Even if the trade truce continues, investors are now increasingly aware of the growing strategic rivalry between the US and China. At one level, this dampens business and investor confidence. At a more granular level, it is encouraging firms with China operations to reconsider their supply chains. There will be winners – India, Korea, Taiwan and Vietnam are the most obvious among the emerging markets (EM) – but also losers. For example, higher costs and duplication of production lines would create another headwind to company profits growth.

Policy errors are dangerous late in the investment cycle. Currency stress would be an obvious channel. Although most currencies have seen modest volatility so far in 2019, with the exception of sterling and some EM, we are analysing moves in the US dollar and Chinese renminbi closely. Sharp changes in either could once again put many EM assets under stress, at a time when a number of EM central banks hope to cut interest rates in coming months.

Despite the G20 accord on trade, we remain in a world of heightened political tensions. The EU Parliamentary elections have led to a more fractured situation, which reduces the likelihood of major structural reforms. Italy and Brussels have agreed that the budget outcome is satisfactory for 2019, but not for 2020 onwards. The decline in the dollar/sterling exchange rate towards 1.20 suggests that more investors are pricing in the risk of a ‘hard Brexit’ outcome. The price of oil is fluctuating, partly on normal supply/demand issues but especially on worries about growing tensions between the US, Iran and other countries in the Straits of Hormuz. Looking further ahead, significant policy changes are possible after the 2020 US elections in such areas as healthcare, technology and banking regulation, or the Green New Deal economic stimul package.

Investment strategy for 2019-20

Although global equities form the core of our portfolios, we emphasise that more diversification is required to gain the benefits of other risk premia. We prefer developed to EM equity. Positive profits growth will support both regions, but EM equities have greater risks related to trade barriers or currency volatility. Within EM equities, we favour Asia, on the grounds that any further stimulus from China should support that region.

Interest rate cuts are a good backdrop for holding assets with yield, carry or spread. One approach is to hold high-yielding corporate bonds, which we do in both the US and Europe. In addition, we have positions in EM debt. Investors need to be selective, but the problem countries like Venezuela or Turkey do not dominate those markets. However, taking too much risk in fixed-income markets does not make sense when bond valuations are rather stretched. Stronger-than-expected economic reports can significantly alter market expectations. Hence, we are underweight low-yielding Japanese and US government bonds in our portfolios.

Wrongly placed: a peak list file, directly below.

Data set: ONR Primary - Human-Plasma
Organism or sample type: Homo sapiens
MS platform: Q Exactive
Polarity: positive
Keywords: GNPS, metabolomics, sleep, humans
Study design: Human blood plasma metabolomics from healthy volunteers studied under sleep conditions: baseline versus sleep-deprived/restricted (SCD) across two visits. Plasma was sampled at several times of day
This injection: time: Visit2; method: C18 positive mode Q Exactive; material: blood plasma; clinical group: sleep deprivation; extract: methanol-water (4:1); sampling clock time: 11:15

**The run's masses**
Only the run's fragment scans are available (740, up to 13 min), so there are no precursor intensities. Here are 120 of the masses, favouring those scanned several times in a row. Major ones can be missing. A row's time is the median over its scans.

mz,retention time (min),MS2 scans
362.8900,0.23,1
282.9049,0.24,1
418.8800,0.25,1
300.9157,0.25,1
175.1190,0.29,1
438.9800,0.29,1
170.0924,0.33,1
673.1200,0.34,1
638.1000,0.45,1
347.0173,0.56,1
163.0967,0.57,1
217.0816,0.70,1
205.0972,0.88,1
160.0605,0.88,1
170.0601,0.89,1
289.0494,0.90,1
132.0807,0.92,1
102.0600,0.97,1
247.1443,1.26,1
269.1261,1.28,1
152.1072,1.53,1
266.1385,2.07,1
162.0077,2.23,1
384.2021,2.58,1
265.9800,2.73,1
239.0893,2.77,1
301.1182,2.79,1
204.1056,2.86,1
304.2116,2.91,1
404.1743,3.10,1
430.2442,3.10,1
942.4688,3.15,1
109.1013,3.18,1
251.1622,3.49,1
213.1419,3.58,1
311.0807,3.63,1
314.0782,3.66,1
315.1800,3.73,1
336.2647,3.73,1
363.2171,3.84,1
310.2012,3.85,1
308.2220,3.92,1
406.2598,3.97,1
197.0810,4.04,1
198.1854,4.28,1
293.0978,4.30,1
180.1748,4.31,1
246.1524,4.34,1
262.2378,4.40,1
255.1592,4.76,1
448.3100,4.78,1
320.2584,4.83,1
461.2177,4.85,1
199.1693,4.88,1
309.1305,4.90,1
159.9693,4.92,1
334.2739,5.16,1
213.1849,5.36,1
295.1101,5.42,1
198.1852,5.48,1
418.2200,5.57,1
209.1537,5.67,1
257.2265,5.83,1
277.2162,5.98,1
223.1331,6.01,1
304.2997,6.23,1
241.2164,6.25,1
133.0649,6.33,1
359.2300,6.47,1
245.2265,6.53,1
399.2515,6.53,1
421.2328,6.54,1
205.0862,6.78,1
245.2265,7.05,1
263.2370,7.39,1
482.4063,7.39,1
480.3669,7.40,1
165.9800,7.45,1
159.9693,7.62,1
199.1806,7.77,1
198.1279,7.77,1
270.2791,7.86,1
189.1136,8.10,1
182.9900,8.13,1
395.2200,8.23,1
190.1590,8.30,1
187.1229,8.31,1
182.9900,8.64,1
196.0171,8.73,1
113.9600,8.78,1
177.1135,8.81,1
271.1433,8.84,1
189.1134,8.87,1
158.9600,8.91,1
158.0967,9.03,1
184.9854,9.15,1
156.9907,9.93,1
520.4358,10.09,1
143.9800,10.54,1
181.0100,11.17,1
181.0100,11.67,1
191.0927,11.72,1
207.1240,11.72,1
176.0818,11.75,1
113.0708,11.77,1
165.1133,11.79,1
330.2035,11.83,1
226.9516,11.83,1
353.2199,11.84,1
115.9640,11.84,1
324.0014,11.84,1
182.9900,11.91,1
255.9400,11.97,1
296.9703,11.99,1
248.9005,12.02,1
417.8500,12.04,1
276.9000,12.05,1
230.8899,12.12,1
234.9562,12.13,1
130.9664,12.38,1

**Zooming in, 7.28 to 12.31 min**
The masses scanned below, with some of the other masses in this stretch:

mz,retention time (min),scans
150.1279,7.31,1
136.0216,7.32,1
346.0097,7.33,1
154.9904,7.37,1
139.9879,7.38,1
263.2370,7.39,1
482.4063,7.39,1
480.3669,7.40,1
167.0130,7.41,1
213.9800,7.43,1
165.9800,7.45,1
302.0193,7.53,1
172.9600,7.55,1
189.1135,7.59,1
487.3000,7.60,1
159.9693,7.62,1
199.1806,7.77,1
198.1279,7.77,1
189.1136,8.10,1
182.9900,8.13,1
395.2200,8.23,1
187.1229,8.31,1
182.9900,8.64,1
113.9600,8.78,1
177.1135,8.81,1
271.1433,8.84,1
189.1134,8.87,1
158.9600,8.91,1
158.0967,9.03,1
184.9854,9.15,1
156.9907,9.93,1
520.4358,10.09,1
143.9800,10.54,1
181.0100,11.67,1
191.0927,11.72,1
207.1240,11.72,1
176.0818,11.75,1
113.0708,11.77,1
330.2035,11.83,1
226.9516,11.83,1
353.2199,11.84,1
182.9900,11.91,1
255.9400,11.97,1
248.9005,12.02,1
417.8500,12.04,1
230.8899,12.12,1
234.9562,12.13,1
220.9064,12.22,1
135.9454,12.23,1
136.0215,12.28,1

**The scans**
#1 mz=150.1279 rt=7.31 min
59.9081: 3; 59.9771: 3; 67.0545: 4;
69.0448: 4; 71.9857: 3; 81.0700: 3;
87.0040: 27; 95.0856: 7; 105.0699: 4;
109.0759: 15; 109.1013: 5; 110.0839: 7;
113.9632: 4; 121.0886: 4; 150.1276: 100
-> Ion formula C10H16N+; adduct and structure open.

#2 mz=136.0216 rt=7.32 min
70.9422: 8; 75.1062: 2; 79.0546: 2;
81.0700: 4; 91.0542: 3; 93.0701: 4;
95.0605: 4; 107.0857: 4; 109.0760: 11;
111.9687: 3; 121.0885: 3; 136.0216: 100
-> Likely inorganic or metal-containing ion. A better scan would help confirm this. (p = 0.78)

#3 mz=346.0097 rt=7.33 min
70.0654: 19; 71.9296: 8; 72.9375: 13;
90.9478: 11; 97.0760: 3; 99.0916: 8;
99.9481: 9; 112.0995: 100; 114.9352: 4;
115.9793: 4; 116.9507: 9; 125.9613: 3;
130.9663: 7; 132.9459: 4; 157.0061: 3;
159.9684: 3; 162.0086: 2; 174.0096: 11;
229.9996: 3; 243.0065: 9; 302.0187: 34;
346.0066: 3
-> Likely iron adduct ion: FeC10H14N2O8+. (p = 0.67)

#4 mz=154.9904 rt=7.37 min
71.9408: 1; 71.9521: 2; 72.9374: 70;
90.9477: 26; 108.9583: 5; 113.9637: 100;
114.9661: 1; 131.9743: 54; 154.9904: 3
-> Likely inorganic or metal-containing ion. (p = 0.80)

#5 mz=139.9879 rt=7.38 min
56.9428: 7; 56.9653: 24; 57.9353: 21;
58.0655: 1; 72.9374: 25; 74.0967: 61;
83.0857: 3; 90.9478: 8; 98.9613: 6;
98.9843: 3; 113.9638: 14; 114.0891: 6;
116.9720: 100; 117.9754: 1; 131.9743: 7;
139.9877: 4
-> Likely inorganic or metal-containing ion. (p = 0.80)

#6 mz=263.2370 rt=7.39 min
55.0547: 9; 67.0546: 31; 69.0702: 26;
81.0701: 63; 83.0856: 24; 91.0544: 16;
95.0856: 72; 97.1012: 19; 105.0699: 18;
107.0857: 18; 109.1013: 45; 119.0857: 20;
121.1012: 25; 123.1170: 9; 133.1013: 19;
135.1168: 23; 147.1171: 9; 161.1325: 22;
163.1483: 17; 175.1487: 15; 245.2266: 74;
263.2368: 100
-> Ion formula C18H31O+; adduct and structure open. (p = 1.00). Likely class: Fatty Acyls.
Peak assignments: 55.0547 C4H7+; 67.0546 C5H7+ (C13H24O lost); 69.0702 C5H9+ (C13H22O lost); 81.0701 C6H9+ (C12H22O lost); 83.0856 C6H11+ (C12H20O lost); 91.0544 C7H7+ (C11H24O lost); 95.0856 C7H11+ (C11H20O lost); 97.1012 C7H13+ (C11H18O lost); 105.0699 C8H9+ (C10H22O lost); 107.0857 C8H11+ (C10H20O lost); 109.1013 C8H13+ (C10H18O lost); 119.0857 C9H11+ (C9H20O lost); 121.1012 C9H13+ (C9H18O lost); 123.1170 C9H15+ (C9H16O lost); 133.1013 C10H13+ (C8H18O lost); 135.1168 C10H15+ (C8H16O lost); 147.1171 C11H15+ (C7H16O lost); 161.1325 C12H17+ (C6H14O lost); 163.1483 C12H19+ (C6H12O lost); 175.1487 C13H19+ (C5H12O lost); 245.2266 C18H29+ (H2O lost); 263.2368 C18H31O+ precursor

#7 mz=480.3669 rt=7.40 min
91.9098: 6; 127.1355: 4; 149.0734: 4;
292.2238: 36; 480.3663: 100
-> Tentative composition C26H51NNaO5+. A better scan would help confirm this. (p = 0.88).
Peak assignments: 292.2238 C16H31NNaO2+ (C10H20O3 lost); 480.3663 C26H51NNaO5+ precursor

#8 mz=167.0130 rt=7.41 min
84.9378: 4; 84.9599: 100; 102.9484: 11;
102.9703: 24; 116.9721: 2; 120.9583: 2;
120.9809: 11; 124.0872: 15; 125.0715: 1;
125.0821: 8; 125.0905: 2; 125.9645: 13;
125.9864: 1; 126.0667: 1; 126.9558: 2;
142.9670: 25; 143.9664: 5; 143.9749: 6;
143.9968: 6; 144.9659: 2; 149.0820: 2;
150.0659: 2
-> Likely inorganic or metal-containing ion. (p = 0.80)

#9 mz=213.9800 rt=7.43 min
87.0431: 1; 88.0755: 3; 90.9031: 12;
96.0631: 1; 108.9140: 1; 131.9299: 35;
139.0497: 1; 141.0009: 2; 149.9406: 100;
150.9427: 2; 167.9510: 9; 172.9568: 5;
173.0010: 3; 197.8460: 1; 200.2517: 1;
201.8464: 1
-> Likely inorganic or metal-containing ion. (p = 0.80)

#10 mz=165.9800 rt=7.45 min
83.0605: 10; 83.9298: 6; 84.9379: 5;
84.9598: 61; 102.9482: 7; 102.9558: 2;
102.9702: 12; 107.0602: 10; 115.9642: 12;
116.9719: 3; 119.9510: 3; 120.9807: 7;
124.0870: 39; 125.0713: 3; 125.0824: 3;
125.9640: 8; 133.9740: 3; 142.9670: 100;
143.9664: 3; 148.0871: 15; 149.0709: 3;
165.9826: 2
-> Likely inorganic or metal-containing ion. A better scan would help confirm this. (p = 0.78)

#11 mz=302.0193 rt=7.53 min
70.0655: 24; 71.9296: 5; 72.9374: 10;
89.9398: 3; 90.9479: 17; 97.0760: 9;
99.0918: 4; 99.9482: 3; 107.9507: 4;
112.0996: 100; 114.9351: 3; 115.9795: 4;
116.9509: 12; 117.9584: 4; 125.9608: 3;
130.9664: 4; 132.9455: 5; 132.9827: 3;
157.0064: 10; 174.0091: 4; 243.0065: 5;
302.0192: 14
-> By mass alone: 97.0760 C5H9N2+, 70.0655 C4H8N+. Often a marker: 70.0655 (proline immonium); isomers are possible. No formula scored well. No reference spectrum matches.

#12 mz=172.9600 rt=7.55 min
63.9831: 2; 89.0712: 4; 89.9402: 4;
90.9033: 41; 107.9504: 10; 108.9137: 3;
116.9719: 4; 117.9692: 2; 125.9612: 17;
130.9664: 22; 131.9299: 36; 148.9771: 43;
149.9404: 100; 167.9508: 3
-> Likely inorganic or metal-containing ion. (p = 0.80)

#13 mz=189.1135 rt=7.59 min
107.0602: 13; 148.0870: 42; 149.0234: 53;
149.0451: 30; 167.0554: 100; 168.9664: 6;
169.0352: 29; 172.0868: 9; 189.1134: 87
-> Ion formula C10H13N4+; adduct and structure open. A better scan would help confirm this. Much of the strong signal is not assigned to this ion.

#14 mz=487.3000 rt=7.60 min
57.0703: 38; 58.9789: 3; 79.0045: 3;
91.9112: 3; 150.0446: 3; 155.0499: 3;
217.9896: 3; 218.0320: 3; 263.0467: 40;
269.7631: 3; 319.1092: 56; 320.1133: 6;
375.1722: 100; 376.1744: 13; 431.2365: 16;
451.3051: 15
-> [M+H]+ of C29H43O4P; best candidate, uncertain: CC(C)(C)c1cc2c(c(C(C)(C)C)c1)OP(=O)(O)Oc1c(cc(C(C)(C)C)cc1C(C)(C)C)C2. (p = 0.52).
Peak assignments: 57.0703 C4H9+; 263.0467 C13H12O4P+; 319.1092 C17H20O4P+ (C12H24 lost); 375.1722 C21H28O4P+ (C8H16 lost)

Alternative assets can of course provide income in a world of low interest rates. Real estate is one example, although again care must be taken. The retail sector is under pressure in many countries, noticeably the UK and the US, owing to the inexorable rise of e-commerce. Conversely, there is strong demand for office space, data centres, logistics sites, hotels, and student and residential accommodation in many economies.

In relation to currencies, valuation models are not giving strong signals. Some EM currencies are expected to see moderate weakness in coming months, as interest rate cuts take effect. The dollar is likely to drift lower as fgrate cuts by the Fed reduce its carry attractiveness. The one currency that could prove volatile is sterling, of course. A Brexit shock could easily see the pound test previous lows against the dollar and euro in coming months.

In terms of investment style, we see the year ahead as one where more tactical decisions will make sense. We expect to see sharp rallies and sizeable sell-offs as global investors react to a complicated mix of economic, corporate and political signals. In these circumstances, a diversified portfolio makes sense, as does having cash to put to work as and when value appears in any asset class.

 
Market valuations have encouraged a reassessment of the next phase of the investment cycle.
 

Tangible value in a
world of intangibles

Chapter 2

Author

Craig Hoyda, Senior Quantitative Analyst, Multi-Asset Investing

Intangible assets are taking up a larger share of corporate balance sheets as economies transition away from asset-heavy manufacturing bases to knowledge-driven service sector-led ones. We examine the effect this has on valuations.

Valuation is both an art form and a science. Challenges in determining the worth of an asset are evident when that asset takes physical form. Take a machine for example: an accountant may calculate its value as its purchase price minus accumulated depreciation. However, an equity analyst would assess its value in context of the remaining productive capacity of the equipment – i.e. an estimation of future cash flow expected from the sale of goods it manufactures. This challenge becomes extremely difficult when we move out of the physical realm and attempt to value intangible assets.